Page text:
“The first thought was, ‘How do we protect victims?’” Gibart said. “Not too long after that came the understanding that there should be programming for perpetrators, both because victims and survivors said they wanted that ... but also because there needs to be a tool of the criminal justice system to effectively respond to domestic violence.

“The lack of certified batterers treatment providers in Wisconsin communities is a gap, a hole in our resp to domestic violence,” he said. “It’s certainly an important step that those services are established in Sheboygan County.”

Dione Knop of Sheboygan County Victim/Witness Services, said her office makes referrals to Labor of Love, along with many other treatment programs and services.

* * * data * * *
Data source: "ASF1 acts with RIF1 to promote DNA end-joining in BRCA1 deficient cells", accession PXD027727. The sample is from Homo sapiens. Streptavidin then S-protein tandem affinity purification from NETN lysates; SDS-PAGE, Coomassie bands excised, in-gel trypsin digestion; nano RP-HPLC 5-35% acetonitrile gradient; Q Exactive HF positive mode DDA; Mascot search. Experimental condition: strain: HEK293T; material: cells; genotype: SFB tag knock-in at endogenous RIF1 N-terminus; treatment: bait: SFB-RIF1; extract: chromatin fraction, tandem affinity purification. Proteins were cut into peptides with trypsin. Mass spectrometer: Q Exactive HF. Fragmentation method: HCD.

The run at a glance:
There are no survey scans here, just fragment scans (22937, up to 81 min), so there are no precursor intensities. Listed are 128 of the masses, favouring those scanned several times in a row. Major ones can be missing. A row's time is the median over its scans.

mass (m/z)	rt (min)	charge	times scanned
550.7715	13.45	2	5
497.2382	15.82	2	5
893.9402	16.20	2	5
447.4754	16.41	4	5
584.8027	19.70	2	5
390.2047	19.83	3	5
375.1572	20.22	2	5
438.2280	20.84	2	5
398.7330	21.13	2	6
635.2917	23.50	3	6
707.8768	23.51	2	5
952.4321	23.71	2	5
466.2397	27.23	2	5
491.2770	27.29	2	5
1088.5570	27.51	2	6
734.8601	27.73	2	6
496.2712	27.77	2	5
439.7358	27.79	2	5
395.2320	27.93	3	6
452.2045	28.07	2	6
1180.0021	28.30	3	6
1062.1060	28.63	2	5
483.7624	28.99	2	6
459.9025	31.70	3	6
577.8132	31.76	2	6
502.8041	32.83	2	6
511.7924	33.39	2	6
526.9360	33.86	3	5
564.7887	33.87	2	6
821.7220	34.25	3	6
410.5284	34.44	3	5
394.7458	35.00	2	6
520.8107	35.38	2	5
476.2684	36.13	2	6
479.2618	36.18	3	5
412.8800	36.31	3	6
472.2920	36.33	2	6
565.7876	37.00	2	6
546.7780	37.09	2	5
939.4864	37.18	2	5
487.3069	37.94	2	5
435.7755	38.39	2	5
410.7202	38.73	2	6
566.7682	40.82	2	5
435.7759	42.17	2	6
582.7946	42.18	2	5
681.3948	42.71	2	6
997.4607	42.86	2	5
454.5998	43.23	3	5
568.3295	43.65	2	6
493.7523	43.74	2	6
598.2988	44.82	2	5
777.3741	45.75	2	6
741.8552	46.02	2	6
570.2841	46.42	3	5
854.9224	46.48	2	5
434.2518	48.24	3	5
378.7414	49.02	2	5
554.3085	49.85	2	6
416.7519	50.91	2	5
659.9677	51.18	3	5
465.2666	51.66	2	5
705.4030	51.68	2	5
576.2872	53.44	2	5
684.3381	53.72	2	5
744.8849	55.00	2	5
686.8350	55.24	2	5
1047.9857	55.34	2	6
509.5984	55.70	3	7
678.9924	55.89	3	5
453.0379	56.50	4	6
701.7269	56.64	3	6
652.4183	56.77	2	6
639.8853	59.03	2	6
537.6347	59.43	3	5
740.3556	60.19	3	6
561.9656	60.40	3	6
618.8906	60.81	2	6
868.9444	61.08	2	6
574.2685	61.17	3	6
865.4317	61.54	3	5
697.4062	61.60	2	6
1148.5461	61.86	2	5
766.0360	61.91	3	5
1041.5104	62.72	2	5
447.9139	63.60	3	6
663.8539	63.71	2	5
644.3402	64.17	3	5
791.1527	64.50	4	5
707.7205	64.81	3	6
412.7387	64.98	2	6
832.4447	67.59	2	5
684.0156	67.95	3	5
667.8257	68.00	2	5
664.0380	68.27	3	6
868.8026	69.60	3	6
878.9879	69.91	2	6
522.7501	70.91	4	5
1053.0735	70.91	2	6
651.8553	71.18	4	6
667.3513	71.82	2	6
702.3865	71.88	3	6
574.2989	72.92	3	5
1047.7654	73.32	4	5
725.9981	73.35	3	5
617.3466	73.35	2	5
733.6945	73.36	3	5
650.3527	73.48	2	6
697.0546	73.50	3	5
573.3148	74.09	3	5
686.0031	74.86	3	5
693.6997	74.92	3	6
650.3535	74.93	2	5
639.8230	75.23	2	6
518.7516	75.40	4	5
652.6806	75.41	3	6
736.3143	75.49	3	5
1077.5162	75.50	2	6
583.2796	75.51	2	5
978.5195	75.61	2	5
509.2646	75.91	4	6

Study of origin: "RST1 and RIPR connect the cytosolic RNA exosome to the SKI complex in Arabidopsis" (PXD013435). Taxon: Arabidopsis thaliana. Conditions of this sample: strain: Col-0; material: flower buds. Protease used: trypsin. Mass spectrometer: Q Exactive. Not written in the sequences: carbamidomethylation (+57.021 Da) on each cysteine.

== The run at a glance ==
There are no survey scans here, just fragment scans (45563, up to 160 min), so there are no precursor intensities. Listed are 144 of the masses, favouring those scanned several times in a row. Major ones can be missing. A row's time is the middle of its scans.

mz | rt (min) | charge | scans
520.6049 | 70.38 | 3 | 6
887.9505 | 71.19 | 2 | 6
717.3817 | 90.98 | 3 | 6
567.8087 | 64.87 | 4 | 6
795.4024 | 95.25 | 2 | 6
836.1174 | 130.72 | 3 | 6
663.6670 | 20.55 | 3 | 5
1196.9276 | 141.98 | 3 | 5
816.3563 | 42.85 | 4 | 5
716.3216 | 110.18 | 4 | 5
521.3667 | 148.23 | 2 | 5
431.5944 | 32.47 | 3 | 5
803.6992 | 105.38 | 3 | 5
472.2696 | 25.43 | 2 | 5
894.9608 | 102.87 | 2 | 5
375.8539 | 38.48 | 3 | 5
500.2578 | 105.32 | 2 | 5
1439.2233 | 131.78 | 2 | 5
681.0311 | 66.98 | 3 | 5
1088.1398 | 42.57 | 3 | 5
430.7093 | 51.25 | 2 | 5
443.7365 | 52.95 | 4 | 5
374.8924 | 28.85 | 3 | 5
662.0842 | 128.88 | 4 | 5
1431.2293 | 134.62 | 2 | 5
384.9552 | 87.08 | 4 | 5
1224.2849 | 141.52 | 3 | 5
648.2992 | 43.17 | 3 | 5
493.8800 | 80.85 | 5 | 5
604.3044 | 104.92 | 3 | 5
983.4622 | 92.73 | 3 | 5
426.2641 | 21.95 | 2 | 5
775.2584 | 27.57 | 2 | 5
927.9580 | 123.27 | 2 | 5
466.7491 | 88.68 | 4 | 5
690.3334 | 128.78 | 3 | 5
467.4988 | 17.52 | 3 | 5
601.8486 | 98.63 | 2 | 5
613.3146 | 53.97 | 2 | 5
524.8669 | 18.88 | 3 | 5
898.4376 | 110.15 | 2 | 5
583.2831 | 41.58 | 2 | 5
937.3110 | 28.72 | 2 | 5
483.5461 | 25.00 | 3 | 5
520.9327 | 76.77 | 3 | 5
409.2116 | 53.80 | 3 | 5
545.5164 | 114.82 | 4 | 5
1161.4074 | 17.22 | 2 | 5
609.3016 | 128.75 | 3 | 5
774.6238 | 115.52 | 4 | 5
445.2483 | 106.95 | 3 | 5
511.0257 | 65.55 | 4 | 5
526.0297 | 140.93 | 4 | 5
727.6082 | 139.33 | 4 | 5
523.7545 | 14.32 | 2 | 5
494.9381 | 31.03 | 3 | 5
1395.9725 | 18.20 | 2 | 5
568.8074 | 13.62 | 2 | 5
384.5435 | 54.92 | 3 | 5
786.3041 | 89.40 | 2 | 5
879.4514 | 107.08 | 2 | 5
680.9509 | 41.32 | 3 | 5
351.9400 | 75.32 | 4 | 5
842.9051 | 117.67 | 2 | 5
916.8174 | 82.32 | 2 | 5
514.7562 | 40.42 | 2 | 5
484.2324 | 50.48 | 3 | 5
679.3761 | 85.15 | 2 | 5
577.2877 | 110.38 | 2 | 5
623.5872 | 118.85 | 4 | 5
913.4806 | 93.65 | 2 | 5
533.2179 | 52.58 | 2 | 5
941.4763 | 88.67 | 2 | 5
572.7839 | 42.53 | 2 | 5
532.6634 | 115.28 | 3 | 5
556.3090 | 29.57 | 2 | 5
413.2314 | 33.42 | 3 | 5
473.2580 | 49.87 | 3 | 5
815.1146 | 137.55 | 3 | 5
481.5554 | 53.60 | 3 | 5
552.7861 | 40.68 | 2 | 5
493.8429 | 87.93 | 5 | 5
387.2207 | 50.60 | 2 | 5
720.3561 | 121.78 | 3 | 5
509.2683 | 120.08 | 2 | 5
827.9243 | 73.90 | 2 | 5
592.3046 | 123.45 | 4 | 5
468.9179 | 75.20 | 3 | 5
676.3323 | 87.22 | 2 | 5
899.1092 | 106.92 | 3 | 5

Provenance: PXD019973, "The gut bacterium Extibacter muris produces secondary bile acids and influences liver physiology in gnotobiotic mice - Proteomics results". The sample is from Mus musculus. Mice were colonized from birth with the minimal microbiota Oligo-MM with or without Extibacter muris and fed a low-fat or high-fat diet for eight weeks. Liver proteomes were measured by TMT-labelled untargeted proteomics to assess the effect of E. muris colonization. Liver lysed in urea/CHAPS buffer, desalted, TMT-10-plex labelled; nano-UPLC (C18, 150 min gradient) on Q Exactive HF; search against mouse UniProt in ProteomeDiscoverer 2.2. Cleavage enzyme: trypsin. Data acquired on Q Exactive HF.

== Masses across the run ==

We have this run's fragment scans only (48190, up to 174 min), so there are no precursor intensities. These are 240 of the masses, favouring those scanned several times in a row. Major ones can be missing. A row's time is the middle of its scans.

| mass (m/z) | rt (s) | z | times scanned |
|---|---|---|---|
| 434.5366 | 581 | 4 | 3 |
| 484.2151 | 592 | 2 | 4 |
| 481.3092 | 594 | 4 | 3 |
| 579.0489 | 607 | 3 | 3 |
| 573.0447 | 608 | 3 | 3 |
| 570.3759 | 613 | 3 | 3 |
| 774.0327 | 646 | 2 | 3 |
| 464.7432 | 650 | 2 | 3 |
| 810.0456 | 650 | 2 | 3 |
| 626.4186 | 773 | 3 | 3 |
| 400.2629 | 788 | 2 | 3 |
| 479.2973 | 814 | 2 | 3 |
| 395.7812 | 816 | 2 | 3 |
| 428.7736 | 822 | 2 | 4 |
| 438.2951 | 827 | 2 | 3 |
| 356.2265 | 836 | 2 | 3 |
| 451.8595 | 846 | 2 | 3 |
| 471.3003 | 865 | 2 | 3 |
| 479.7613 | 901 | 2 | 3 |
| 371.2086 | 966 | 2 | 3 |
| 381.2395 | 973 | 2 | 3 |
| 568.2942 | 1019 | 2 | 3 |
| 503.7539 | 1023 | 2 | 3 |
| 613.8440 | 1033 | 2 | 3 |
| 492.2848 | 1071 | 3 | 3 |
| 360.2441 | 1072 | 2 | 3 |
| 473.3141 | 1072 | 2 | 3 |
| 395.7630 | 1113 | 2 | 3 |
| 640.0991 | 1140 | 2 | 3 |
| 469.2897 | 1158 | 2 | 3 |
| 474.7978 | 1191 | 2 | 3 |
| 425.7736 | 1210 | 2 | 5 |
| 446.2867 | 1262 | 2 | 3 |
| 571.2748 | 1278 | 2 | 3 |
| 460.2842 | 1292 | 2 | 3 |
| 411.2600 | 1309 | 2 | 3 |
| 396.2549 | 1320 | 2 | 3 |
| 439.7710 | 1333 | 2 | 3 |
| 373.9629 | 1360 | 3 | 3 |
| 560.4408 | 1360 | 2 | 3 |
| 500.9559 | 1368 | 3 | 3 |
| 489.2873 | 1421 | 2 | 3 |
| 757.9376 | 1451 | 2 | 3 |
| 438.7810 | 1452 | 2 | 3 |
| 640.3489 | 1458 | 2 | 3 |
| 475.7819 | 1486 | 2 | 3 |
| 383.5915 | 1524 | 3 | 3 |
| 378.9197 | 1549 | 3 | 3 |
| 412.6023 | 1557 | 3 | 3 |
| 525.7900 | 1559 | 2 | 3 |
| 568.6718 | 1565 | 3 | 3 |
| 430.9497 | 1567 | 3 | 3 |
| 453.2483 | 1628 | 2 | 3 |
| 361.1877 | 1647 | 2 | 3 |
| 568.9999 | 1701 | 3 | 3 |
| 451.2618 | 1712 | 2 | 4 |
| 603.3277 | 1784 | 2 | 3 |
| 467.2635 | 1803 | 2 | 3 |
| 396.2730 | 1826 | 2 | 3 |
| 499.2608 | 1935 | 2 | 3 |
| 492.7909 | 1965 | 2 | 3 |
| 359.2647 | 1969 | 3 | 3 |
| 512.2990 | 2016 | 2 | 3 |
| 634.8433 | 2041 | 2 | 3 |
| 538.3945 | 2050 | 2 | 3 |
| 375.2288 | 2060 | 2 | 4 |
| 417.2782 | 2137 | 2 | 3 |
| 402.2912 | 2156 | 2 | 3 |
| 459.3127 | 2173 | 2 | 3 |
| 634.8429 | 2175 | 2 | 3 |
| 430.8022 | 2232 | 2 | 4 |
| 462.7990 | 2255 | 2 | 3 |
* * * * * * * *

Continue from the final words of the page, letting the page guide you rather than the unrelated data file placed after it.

“Ideally, if the perpetrator gets treatment, it’s going to stop some of the behaviors ... and lead to more safety for victims,” Knop said. “Sometimes victims will ask what resources are available. Certainly, we try to be aware of different services in the community and we make referrals based on what’s available.”

Lawrenz, who opened another Labor of Love center in Wausakee this summer, is a licensed social worker with an affinity for helping people who are in trouble.

“Once you start talking to people, once you figure out what they’re about, people are people,” she said. “Usually, there’s a story behind it. I really believe that you can always make positive out of a negative.”

Lawrenz’s passion for her work comes from a major trauma she suffered in February of 2012, when she had a massive heart attack just weeks after starting the job of her dreams with a state subcontractor.